The Caltrans D4 Bike Plan Needs Your Input
For many years, Caltrans freeways have been major barriers to safe walking and bicycling, often only passable by dangerous overpasses and high-speed interchanges. Caltrans also controls many major arterial streets, including San Pablo Avenue, East 14th Street, and Mission Boulevard, and they too lack bikeways and safe crossings.
Now, Caltrans is making an effort to better serve people on bikes by creating a bike plan specific to District 4, which encompasses the entire Bay Area. The vision is a “comprehensive planning document to improve safety and mobility for bicyclists on and across the state transportation network in the Bay Area region.” Caltrans has set the ambitious goal of tripling bicycling in California by 2020, and making good on that goal means taking bike infrastructure seriously throughout the highway system.
As part of the planning process, Caltrans is asking the people to give input using an online survey, interviewing focus groups, and holding public workshops. The focus groups are designed to engage low-income communities of color that have historically been left out of planning processes with great impact to their neighborhoods and environment. In the East Bay, Caltrans is taking time to hold focus groups with Rich City Rides in Richmond and Cycles of Change in East Oakland to make up for this historic injustice–and compensating participants for their time. This is a good first step, and we need you to help us continue holding Caltrans accountable for a better future.
Public Workshops Coming During Bike Month
In addition to the online survey, Caltrans will host two rounds of public workshops to get feedback on the plan. The first round does not have any locations in the East Bay, but we hope you can attend a workshop in neighboring counties by using transit and your bike:
Envisioning a Better Caltrans
The bike plan survey will ask you to mark the state highway map with five types of pins: where you currently cross or travel along the network, where you want to bike across or along the network, barriers to bicycling, good places to bike, and places you would like a new and improved bikeway. We spent some time filling out the map and suggest you do too. Here are some examples we came up with for each category:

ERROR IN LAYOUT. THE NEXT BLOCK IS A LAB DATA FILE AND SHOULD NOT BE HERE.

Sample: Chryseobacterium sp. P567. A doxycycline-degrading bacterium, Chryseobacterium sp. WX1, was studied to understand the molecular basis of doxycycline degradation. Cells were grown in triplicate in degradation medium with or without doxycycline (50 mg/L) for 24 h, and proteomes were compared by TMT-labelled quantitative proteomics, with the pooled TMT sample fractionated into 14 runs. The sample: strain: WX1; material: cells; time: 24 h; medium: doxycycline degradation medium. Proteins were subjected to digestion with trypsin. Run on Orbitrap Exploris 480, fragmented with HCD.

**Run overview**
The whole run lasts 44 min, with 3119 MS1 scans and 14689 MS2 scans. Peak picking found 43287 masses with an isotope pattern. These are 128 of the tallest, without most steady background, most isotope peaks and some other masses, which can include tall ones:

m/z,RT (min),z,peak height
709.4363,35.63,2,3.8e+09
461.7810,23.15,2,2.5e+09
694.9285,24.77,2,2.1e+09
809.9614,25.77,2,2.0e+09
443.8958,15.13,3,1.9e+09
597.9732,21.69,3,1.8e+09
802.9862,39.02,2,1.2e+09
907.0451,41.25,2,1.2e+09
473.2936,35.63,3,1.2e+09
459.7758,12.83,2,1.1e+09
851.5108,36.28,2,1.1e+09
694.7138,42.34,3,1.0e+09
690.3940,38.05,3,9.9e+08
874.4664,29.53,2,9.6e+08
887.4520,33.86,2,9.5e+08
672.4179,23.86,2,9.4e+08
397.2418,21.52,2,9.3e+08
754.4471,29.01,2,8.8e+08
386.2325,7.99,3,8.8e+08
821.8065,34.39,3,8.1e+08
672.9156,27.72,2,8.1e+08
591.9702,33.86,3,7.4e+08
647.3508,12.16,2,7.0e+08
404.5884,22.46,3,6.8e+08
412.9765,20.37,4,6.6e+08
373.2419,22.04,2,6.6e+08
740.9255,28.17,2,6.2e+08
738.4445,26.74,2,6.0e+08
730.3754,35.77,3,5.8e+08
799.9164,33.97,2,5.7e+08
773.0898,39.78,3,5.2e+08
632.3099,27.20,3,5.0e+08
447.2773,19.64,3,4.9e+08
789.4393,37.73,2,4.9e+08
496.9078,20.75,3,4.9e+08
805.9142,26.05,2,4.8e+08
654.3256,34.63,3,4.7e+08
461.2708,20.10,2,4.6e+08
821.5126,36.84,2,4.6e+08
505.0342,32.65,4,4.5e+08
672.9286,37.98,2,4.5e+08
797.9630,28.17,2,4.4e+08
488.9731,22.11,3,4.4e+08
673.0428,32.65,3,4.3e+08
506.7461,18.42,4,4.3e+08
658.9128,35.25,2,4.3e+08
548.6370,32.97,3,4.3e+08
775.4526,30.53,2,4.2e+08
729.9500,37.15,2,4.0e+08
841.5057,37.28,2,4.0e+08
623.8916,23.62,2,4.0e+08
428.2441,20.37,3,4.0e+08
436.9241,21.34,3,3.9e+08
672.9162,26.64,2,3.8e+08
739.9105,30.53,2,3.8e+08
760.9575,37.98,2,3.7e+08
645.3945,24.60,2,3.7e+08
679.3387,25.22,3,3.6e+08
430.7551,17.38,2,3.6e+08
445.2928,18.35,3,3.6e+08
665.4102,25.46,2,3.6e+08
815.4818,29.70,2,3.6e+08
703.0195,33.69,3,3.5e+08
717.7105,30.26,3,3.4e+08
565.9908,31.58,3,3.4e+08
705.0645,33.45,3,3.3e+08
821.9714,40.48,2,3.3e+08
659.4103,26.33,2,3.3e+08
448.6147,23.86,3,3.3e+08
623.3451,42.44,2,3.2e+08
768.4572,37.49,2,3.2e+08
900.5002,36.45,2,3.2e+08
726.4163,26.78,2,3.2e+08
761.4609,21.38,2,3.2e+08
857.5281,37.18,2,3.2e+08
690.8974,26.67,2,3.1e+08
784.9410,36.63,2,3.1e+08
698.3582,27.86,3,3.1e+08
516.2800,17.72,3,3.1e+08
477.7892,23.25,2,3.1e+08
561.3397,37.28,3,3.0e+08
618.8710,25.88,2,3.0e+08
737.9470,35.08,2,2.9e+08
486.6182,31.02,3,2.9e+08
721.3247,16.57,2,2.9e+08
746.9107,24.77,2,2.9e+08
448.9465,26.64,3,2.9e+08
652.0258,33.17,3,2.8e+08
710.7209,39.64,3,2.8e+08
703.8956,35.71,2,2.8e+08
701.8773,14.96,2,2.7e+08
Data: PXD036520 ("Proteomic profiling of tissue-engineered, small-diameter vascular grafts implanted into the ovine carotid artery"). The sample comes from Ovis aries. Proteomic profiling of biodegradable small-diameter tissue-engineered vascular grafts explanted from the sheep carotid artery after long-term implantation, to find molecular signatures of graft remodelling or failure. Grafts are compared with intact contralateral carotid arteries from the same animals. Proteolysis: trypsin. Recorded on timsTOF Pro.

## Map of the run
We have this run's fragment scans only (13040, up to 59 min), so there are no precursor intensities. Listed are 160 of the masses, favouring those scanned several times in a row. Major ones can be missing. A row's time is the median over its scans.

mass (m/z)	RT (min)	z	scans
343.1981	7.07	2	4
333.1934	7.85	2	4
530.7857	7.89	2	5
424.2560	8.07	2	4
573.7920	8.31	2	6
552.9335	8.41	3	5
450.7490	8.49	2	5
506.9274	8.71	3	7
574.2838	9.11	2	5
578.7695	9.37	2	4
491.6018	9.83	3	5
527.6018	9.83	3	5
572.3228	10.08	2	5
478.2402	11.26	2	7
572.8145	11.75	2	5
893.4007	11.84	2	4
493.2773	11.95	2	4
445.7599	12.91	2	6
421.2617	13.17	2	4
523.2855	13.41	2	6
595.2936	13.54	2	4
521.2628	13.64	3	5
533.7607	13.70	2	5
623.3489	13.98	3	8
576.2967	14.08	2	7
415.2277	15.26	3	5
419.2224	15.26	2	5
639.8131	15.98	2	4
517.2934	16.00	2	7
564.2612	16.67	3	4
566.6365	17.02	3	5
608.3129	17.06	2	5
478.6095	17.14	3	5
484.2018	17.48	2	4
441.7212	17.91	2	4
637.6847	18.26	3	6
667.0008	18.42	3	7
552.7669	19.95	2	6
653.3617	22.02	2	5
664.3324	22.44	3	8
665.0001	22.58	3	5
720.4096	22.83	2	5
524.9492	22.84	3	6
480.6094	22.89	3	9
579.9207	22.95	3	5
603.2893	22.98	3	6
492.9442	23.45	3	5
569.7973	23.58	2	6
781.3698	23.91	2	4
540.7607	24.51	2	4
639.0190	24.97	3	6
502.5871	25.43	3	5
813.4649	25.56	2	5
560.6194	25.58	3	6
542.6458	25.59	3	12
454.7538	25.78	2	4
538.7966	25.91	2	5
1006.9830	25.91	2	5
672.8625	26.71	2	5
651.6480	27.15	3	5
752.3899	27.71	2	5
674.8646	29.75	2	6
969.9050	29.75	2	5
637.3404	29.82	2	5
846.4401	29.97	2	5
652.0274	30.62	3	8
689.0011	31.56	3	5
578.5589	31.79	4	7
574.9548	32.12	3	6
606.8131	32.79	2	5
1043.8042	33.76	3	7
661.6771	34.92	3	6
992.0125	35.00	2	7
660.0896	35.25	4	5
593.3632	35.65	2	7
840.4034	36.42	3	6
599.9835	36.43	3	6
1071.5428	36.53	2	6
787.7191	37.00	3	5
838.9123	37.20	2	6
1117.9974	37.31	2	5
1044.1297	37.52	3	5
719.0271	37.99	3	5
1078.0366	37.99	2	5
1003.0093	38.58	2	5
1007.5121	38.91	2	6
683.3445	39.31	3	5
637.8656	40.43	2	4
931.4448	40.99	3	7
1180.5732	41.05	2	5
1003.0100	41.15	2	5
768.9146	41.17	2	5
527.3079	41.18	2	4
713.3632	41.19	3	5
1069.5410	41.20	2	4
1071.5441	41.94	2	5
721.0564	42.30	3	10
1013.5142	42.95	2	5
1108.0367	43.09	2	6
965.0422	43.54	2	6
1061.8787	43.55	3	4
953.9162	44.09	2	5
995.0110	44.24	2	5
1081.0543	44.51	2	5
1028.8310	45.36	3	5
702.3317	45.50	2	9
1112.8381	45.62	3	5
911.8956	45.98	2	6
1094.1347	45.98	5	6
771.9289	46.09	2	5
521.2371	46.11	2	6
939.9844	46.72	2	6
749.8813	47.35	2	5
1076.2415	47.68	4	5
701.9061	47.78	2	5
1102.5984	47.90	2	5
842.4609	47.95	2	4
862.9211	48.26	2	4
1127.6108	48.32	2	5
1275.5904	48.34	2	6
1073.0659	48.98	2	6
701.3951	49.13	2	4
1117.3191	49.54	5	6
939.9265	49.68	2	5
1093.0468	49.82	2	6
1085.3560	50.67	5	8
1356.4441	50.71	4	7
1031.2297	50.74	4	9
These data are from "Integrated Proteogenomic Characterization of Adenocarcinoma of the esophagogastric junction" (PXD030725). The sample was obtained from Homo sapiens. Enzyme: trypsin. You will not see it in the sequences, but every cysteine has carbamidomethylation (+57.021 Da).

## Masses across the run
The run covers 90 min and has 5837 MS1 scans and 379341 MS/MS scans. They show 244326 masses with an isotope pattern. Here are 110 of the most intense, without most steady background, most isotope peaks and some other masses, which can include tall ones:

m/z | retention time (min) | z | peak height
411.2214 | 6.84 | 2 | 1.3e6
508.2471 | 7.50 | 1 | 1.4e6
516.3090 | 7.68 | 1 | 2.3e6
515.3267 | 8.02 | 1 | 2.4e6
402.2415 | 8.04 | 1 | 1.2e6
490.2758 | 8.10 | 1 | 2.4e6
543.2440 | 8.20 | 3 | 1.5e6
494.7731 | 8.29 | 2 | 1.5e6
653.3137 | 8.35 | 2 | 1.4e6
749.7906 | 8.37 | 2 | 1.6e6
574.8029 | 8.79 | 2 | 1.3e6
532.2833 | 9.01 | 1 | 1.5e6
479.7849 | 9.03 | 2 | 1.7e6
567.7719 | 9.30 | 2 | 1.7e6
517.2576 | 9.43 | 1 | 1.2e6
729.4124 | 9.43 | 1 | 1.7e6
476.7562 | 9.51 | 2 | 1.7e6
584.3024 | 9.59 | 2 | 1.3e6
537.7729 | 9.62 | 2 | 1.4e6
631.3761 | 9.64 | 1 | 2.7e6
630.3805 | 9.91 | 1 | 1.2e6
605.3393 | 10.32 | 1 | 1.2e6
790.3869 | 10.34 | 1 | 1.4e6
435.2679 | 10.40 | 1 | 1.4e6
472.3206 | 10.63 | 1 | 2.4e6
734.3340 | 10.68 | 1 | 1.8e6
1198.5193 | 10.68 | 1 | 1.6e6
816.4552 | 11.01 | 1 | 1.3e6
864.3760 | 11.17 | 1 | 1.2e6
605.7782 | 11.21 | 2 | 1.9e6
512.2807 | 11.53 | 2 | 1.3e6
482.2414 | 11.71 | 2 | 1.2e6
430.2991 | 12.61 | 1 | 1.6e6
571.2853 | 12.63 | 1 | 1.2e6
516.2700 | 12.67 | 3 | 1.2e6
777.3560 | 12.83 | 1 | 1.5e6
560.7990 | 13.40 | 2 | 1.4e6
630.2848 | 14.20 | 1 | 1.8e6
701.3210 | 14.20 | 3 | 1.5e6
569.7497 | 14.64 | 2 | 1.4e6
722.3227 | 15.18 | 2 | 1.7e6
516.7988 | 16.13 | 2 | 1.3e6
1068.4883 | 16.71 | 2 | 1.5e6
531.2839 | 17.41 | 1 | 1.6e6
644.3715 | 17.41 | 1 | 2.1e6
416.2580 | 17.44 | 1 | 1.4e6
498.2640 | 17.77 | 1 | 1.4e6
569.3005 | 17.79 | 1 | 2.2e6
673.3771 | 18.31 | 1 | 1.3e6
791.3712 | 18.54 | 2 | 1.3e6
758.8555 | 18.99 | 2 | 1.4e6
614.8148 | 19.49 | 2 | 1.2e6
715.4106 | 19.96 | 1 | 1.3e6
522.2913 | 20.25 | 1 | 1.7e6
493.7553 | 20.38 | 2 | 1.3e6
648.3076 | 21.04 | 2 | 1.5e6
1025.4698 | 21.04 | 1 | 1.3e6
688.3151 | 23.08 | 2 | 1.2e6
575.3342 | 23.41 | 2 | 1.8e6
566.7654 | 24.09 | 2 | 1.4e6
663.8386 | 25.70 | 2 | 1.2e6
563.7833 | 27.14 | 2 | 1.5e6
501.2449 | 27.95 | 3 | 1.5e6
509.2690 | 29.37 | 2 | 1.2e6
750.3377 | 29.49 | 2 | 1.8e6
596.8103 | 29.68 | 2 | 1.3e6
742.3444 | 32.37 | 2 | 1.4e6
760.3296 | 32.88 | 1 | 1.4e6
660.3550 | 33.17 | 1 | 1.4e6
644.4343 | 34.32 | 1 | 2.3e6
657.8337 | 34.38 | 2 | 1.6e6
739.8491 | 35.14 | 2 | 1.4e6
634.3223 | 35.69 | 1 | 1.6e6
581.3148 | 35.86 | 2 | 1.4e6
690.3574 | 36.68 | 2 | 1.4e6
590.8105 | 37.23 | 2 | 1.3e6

Where We Bike
Whether we like it or not, we often find ourselves bicycling along State Route 123–also known as San Pablo Avenue. Running from Richmond to Emeryville, San Pablo is a key commercial and transportation corridor. Even though many people already bike along San Pablo, it can be a high-stress ride and is an ideal candidate for some protected bike lanes.
Where we Want to Bike
Bicycle access across the Bay Bridge was one of the founding issues of the East Bay Bicycle Coalition, now Bike East Bay. After years of advocacy, there is finally a bike path on the east span of the Bay Bridge. Thanks to your advocacy, the path will be open seven days a week by Bike to Work Day. Now, you can help determine designs and advocate for the future west span bike path.
Barriers to Biking
Freeways throughout the Bay Area are major barriers to bicycling and walking, especially in low-income communities of color. In many neighborhoods, the only way to cross a freeway is on a overpass with high-speed on- and off-ramps.
In October, Jose Enciso Hernandez was struck and killed while riding his bicycle over the dangerous Tennyson Road overpass at I-880 in Hayward. Jose was the second person killed while walking or biking on this overpass in 18 months. Following this tragic news, Bike East Bay staff immediately asked Caltrans and the City of Hayward to improve bicyclist and pedestrian safety along corridor. However, changes to the overpass itself are moving slowly. While Caltrans has agreed to upgrade crosswalk visibility, this project may be delayed until 2018.
You can help tell Caltrans to prioritize dangerous overcrossings to improve bike safety and access.
Good Places to Bike
There are some great bikeways on Caltrans property. One of our favorite examples is the bike path on the Carquinez Bridge, between Crockett and Vallejo. Connecting the East Bay to Solano County, the newer span of the Carquinez Bridge has a nice wide path for bikes, along with gorgeous views of the North Bay.
Needs a New and Improved Bikeway
Anyone who has biked the narrow path through the Posey Tube between Alameda and Oakland can tell you: it’s not fun. Bike Walk Alameda and Bike East Bay have been asking Caltrans to study possibilities for a bike and pedestrian bridge to connect Oakland to the west side of Alameda, improving access and relieving traffic through the tubes under the Estuary. We dropped a pin on the tubes to ask for a new bike bridge in the future.